Sietske N. Heyn is a medical writer with a PhD in neuroscience. Dr. Heyn's education includes a BS with honors from the University of Oregon, and a doctoral degree in neuroscience from the University of California at Davis. After completing postdoctoral training at the University of California, San Francisco, and many years of working as a medical writer at the Stanford University Center for Down Syndrome Research, Dr. Heyn now runs her own medical writing business.
Dr. Perlstein received his Medical Degree from the University of Cincinnati and then completed his internship and residency in pediatrics at The New York Hospital, Cornell medical Center in New York City. After serving an additional year as Chief Pediatric Resident, he worked as a private practitioner and then was appointed Director of Ambulatory Pediatrics at St. Barnabas Hospital in the Bronx.
Diagnosis of Down syndrome before birth can be very useful. Parents can learn
about Down syndrome before the arrival of their baby and prepare accordingly;
assess immediate medical needs such as heart and gastrointestinal conditions.
screening (AFP) is the most widely used test to
screen for Down syndrome. A small blood sample is taken from the mother between
15 and 20 weeks of pregnancy. The levels of AFP as well as three hormones called
unconjugated estriol, human chorionic gonadotropin, and inhibin-A are measured
in the blood sample. Altered levels of AFP and the three hormones can indicate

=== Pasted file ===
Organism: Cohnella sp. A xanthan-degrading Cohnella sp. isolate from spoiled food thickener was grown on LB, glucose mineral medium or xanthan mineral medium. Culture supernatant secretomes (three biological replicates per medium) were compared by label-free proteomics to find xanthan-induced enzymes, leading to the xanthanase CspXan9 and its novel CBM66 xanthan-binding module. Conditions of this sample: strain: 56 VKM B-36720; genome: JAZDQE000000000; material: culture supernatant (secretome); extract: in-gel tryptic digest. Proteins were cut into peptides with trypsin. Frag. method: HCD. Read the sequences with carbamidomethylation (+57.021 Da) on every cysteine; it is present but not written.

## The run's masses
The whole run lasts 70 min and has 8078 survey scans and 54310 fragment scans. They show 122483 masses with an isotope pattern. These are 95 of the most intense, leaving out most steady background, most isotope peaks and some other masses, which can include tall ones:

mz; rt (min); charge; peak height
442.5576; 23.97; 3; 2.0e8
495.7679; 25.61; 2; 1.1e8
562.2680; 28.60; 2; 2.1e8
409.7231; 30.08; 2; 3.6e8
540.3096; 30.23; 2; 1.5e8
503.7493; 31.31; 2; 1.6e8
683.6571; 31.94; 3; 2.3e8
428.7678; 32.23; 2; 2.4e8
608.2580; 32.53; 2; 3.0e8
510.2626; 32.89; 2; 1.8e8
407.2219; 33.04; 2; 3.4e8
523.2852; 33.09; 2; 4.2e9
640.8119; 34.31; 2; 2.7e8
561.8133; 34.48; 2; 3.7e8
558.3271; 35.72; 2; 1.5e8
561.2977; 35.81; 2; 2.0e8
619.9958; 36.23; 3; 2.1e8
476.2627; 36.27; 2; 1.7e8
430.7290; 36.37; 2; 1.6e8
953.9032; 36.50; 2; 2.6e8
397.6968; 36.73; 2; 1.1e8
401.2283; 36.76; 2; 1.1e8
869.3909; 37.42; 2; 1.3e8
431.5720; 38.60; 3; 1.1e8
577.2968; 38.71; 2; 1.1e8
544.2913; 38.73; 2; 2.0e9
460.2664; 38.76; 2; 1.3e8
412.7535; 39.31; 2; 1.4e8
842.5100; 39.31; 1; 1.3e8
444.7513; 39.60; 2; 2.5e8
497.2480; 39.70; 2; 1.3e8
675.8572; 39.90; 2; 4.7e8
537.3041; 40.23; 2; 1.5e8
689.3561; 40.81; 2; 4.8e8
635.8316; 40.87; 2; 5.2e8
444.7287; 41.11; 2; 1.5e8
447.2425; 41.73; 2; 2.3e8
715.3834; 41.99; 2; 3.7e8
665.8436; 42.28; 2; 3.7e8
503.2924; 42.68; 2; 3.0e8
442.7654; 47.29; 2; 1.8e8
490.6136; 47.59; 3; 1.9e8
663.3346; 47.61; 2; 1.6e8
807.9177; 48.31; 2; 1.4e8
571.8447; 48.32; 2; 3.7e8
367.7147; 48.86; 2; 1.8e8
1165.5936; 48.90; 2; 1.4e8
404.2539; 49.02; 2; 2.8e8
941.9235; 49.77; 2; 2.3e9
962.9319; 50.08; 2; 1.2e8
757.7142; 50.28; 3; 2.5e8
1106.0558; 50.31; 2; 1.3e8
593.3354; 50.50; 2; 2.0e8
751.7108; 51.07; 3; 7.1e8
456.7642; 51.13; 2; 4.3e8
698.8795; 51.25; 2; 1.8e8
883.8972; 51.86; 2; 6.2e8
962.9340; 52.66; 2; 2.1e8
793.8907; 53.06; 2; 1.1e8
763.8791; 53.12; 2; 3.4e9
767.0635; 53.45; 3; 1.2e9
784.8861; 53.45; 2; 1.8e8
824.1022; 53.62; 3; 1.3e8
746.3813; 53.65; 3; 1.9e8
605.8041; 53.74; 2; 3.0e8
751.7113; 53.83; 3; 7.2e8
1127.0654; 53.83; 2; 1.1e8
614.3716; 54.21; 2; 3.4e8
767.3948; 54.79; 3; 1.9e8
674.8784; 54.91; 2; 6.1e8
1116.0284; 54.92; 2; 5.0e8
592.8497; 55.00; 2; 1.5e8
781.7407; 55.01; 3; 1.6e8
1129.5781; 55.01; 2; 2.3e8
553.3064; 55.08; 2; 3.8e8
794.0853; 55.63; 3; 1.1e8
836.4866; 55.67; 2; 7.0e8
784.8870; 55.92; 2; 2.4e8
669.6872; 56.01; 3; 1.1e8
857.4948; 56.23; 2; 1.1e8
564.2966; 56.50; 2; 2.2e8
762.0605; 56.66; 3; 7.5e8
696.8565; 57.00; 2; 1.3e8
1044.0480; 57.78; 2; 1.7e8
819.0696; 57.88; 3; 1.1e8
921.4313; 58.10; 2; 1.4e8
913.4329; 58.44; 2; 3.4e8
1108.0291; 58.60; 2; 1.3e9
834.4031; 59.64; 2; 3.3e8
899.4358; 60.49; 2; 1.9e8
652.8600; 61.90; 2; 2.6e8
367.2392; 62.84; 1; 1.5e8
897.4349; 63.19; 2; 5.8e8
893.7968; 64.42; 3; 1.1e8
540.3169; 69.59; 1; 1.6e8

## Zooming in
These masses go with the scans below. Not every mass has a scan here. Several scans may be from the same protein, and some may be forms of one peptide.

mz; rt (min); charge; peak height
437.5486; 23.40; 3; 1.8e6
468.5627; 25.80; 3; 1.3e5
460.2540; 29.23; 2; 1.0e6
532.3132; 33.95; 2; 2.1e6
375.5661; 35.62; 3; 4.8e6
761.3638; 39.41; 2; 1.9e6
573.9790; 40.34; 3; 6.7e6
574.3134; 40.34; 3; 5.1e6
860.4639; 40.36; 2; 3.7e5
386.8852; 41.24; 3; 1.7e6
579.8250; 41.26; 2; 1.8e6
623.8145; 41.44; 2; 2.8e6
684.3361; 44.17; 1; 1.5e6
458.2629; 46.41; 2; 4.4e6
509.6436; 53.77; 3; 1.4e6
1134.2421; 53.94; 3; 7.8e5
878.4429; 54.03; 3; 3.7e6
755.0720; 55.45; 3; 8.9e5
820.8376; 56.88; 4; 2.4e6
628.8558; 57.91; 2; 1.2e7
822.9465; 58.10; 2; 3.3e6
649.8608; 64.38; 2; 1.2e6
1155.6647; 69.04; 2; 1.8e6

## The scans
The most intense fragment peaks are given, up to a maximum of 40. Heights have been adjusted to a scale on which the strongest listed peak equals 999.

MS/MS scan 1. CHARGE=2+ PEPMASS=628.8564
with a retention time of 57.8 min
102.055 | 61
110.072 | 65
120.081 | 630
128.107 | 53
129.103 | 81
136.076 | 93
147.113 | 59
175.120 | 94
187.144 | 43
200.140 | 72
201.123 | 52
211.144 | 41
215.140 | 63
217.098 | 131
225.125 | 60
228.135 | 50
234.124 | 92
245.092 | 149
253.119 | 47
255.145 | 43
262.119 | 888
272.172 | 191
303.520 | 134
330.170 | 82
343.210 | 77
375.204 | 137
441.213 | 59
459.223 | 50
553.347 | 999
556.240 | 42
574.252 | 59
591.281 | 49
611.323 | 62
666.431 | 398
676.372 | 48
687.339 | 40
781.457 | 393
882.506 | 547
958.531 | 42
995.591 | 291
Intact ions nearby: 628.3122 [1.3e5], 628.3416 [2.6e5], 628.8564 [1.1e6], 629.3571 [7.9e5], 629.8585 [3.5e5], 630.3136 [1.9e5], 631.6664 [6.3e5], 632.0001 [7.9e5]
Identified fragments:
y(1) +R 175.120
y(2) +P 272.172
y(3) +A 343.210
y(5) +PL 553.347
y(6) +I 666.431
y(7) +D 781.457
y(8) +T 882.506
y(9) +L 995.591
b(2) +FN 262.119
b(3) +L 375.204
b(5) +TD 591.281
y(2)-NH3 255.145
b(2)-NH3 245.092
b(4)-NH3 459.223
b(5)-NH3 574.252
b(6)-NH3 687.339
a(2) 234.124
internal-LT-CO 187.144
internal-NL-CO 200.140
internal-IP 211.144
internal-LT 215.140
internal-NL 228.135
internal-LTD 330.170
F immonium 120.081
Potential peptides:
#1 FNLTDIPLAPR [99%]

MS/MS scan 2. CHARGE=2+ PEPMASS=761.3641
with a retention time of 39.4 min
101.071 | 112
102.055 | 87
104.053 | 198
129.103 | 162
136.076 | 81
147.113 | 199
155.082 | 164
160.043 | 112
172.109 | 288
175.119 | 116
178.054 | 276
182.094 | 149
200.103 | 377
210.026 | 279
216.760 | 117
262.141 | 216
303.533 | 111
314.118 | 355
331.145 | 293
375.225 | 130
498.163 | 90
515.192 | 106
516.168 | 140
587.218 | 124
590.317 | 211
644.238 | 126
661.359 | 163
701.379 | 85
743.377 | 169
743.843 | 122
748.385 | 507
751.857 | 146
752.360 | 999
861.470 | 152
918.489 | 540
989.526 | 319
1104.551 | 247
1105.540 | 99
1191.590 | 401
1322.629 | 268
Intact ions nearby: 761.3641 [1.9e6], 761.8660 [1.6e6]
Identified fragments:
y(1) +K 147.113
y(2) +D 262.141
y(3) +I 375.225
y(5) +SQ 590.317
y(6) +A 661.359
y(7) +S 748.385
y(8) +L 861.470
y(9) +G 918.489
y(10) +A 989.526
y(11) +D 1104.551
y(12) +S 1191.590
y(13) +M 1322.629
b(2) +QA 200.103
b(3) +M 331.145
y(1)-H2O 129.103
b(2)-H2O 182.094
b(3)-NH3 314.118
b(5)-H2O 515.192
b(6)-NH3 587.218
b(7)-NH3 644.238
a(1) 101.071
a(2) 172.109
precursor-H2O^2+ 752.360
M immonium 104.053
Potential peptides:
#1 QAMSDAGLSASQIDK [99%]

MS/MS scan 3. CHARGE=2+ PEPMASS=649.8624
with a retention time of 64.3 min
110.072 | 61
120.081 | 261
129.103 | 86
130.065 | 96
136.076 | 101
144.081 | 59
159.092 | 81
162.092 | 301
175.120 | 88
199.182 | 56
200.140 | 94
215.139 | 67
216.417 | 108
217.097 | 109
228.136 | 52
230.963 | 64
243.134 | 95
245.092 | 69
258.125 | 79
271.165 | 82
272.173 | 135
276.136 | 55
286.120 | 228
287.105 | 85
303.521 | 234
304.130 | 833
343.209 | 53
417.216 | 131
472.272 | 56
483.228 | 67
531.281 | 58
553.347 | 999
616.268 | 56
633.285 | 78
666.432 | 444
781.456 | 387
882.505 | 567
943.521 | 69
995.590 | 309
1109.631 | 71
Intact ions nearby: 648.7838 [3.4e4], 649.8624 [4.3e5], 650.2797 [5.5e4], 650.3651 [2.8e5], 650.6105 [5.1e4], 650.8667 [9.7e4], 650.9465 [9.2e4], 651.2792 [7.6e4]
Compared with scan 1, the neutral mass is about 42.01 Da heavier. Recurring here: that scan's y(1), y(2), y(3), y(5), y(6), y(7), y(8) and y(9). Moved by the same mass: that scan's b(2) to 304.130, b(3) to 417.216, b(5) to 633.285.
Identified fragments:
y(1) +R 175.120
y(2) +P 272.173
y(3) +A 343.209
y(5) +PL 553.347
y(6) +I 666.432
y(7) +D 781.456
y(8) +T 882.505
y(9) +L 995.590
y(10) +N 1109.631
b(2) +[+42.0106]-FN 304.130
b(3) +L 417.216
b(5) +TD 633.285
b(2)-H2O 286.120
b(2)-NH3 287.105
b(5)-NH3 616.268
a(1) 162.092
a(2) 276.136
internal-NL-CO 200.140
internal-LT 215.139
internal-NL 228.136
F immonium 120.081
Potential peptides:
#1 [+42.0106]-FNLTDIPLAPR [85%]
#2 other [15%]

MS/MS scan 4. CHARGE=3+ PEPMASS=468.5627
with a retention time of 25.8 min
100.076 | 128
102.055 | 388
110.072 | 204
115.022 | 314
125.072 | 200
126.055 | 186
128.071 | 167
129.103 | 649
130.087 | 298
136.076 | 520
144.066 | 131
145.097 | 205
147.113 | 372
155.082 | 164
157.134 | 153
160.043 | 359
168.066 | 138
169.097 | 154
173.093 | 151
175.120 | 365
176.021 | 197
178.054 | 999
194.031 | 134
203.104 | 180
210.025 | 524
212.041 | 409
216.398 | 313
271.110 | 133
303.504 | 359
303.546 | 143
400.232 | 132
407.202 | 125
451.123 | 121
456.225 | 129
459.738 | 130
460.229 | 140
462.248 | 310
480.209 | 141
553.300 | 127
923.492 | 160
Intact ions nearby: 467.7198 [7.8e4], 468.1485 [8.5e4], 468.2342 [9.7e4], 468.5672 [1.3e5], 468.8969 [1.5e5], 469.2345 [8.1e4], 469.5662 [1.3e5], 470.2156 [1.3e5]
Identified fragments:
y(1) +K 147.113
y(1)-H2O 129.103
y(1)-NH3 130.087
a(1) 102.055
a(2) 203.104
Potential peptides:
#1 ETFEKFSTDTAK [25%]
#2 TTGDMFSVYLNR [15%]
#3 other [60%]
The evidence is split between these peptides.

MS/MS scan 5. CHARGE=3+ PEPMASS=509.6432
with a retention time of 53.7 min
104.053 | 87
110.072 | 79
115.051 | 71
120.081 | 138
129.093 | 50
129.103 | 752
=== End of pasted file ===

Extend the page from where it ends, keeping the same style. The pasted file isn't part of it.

Down syndrome. A normal test result does not exclude Down syndrome.
Shortened humerus (arm bone) or femur (leg bone) length measured via
ultrasound, detects about 31% of Down syndrome cases.
Several invasive diagnostic tests reliably detect Down syndrome. Most of
these procedures carry a small risk of pregnancy loss.
Amniocentesis is usually performed between 16 and 20 weeks of pregnancy. A
needle is inserted through the abdominal wall and a small sample of amniotic
fluid is collected for analysis.
Chorionic villus sampling (VCS) is another reliable test to detect
chromosomal abnormalities such as Down syndrome. The main advantage over
amniocentesis is that it can be done earlier, usually between 11 and 12 weeks of
In percutaneous umbilical blood sampling, fetal blood is collected from the
umbilical cord and examined for chromosomal abnormalities such as Down syndrome.
It is performed after 17 weeks of pregnancy.
Fluorescent in situ hybridization (FISH analysis) can be done quickly to
determine how many copies of a particular chromosome are present. This test is
usually performed on the same sample taken from blood, during amniocentesis, or